BJJ ASIA: Could you share with us some interesting stories you have while preparing with your fellow team mates?
Meggie: When we were in Carpe Diem in Japan for training camp, we wanted to make the most of our time so we’d train in the morning, do competition training, then sometimes lift weights after and then train 3 classes at night. That was probably the most training we’ve ever done. We didn’t bring enough gis with us so we would go to the laundry in between some classes to wash the gi that we wore previously. We would shower so many times in one day because of course people in Japan are very hygienic and we wanted to respect their culture. We called one of our teammates, Kaila Napolis, a mutant because apart from the training I just described, she would sometimes even sneak out around 5am in the morning to get to the other Carpe Diem branch for their 6am class. When we wake up, we just see her bed empty and then later on she suddenly appears for morning training in Carpe Diem Hiroo where most of our camp was.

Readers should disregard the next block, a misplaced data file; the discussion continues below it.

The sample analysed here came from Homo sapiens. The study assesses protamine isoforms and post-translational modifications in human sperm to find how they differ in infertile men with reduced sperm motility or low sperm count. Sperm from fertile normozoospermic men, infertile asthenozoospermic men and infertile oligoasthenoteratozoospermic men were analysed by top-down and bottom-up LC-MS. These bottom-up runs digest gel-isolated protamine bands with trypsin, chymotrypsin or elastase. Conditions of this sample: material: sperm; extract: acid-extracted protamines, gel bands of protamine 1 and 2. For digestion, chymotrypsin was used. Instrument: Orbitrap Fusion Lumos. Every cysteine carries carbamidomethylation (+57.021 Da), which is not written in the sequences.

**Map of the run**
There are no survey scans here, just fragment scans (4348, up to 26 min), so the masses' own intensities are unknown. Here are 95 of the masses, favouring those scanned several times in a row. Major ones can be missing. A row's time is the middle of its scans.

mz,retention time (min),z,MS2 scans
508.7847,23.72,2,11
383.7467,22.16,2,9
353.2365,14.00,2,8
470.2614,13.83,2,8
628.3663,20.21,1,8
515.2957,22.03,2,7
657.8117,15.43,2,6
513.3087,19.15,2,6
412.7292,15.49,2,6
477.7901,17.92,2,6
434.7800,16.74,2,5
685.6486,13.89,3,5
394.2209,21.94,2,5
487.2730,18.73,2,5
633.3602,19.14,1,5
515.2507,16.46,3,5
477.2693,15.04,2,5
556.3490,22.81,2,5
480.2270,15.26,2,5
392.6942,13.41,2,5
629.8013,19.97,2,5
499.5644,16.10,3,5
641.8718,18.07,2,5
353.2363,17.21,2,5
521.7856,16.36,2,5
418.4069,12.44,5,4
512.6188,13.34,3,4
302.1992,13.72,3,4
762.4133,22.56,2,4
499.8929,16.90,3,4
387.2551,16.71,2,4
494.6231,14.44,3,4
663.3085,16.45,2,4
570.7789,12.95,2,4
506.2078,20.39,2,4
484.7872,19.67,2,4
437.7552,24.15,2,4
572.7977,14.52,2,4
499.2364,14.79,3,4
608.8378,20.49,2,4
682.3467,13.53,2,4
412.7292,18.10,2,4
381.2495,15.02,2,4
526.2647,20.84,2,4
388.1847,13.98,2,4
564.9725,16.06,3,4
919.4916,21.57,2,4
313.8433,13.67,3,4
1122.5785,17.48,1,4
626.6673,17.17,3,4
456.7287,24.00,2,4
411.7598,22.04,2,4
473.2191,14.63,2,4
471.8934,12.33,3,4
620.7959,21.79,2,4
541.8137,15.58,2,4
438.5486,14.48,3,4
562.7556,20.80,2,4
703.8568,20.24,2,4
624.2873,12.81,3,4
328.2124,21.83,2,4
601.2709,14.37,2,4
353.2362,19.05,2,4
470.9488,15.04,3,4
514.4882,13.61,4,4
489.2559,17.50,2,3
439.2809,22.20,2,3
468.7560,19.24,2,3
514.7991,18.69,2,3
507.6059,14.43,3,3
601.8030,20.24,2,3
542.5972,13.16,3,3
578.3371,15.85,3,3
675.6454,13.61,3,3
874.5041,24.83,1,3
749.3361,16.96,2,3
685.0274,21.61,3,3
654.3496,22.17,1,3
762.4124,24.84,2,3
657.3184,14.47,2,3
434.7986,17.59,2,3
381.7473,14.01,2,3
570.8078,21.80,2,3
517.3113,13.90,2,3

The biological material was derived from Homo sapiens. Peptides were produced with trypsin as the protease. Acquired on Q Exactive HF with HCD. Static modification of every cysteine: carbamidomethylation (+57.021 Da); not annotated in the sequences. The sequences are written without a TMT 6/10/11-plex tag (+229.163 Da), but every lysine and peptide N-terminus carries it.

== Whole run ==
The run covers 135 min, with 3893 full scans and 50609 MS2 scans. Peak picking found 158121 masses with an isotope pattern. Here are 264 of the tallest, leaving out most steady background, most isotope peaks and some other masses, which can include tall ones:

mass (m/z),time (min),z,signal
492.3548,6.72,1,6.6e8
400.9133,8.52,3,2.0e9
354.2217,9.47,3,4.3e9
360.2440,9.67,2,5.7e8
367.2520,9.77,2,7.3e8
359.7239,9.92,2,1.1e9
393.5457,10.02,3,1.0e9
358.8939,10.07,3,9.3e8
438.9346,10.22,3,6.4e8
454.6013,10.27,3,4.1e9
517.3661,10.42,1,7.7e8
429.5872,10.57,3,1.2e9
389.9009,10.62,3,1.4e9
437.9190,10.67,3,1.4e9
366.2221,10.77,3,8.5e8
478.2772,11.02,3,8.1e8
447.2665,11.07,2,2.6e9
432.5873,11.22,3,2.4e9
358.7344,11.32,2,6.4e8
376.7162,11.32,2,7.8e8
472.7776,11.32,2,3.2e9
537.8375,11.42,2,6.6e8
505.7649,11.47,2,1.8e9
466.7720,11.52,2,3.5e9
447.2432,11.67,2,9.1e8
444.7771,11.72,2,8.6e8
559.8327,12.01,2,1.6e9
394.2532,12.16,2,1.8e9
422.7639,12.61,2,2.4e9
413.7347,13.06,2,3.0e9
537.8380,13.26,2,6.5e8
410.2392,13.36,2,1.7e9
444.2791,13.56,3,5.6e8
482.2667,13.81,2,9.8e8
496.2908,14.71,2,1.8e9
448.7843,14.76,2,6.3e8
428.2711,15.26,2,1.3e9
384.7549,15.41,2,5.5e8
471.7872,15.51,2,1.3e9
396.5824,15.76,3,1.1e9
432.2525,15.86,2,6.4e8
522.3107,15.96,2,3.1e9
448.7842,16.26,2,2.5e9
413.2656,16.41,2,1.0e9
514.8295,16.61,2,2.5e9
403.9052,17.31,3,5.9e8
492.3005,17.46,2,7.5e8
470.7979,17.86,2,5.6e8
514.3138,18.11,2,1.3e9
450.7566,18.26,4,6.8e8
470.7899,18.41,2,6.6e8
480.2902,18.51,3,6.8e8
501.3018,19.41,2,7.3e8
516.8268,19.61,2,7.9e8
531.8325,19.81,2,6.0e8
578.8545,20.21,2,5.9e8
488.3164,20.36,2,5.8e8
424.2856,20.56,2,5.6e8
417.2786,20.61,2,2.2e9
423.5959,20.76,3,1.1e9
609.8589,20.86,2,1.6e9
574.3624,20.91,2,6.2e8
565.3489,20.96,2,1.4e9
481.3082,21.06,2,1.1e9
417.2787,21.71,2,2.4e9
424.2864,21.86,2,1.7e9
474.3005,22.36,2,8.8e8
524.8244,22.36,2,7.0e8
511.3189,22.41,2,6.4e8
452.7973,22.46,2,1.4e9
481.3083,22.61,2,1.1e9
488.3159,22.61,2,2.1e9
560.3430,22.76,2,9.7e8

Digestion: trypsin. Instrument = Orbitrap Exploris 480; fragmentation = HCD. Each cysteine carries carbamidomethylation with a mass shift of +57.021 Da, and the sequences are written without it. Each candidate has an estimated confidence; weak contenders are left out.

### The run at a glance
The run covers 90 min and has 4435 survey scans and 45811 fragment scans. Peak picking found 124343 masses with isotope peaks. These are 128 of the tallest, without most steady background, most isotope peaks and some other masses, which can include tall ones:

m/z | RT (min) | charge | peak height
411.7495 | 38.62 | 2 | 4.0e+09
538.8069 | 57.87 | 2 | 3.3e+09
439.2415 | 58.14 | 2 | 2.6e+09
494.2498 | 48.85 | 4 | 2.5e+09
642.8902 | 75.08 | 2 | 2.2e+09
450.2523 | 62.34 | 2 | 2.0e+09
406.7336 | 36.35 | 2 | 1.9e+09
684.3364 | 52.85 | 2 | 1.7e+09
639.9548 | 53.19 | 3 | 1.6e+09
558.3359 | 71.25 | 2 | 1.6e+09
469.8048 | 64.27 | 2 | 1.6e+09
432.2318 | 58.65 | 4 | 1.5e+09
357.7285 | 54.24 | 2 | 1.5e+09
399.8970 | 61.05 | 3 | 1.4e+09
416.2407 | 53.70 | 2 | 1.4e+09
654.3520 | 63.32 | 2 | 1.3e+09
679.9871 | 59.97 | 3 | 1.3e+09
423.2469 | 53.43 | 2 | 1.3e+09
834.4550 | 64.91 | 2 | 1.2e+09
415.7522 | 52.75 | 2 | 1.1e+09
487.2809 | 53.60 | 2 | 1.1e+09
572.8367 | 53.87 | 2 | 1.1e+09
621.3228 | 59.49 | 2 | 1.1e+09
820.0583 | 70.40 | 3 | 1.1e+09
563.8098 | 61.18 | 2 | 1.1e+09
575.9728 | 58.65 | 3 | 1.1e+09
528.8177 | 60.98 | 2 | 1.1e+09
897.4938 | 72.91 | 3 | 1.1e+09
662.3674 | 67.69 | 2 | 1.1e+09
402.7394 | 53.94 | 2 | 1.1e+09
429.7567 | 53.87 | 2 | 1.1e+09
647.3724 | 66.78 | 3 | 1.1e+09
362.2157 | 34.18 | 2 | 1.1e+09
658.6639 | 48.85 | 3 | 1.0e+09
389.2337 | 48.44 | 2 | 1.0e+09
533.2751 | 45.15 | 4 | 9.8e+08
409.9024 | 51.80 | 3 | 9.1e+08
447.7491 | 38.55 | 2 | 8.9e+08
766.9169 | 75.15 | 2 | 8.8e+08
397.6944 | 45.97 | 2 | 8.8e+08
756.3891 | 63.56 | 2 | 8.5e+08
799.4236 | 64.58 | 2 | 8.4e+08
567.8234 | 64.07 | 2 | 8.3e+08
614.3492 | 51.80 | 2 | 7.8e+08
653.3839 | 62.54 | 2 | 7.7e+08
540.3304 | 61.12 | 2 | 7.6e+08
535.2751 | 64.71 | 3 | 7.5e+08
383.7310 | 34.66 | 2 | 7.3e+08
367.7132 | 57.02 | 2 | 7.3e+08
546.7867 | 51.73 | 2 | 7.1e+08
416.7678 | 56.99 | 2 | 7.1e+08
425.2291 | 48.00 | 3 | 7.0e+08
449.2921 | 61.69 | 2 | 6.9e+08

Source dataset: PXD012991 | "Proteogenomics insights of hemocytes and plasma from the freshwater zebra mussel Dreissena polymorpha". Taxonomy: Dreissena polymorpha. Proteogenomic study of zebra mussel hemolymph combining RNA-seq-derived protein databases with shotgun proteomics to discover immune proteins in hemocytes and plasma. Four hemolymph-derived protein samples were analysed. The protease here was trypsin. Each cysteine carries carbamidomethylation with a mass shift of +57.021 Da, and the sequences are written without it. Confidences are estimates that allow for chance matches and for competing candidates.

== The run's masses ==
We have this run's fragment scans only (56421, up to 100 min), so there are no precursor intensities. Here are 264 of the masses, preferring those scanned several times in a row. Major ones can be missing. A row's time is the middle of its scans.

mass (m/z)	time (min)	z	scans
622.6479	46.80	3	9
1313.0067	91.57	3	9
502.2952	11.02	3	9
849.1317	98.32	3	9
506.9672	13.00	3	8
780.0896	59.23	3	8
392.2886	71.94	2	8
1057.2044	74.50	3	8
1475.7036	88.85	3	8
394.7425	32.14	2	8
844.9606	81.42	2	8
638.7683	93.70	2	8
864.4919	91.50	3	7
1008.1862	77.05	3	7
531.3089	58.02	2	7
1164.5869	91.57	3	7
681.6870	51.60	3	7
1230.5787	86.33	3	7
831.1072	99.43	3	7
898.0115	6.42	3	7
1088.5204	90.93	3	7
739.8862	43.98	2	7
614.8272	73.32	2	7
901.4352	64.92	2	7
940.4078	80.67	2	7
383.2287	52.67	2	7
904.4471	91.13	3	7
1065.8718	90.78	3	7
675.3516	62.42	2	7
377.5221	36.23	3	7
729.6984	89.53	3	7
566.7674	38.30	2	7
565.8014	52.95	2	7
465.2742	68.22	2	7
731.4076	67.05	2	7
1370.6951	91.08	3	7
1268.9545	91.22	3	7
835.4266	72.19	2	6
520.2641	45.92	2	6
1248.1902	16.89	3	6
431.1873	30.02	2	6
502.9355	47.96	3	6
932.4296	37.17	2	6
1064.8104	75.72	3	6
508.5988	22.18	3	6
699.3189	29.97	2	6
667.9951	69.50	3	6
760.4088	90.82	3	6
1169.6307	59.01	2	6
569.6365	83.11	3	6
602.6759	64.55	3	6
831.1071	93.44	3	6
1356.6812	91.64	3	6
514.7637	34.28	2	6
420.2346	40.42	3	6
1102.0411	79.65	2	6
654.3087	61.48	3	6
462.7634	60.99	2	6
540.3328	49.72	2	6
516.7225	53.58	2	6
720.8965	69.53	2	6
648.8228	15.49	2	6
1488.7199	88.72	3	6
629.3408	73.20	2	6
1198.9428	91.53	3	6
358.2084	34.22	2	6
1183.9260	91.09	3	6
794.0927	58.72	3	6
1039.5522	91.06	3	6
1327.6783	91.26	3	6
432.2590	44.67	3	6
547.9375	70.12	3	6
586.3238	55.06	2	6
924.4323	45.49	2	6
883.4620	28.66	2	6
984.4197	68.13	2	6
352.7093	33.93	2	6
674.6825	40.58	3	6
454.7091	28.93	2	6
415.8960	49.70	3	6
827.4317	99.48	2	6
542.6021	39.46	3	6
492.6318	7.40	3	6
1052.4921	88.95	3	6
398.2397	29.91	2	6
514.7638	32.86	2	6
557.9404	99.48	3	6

BJJ-ASIA: Aside from the SEAG, can you share with us some of your most memorable victories as a Jiu Jiteiro?
MEGGIE: All my victories in jiu jitsu are very memorable. One of the most memorable ones was my first international competition. I joined the IBJJF World Championship as a white belt back in 2014. I did not have money back then because I had just resigned from my job to pursue the sport and we had no national team so I did crowdfunding. Thank you to everyone that contributed funds for the competition, I was able to go to the competition in the US. Actually, in my first Visa application I was denied and I was so heartbroken but refused to give up so 3 days after the result came out, I applied again with a different approach and strategy and got approved. I even lost to a 14-yr old right after a competition just before leaving for the US.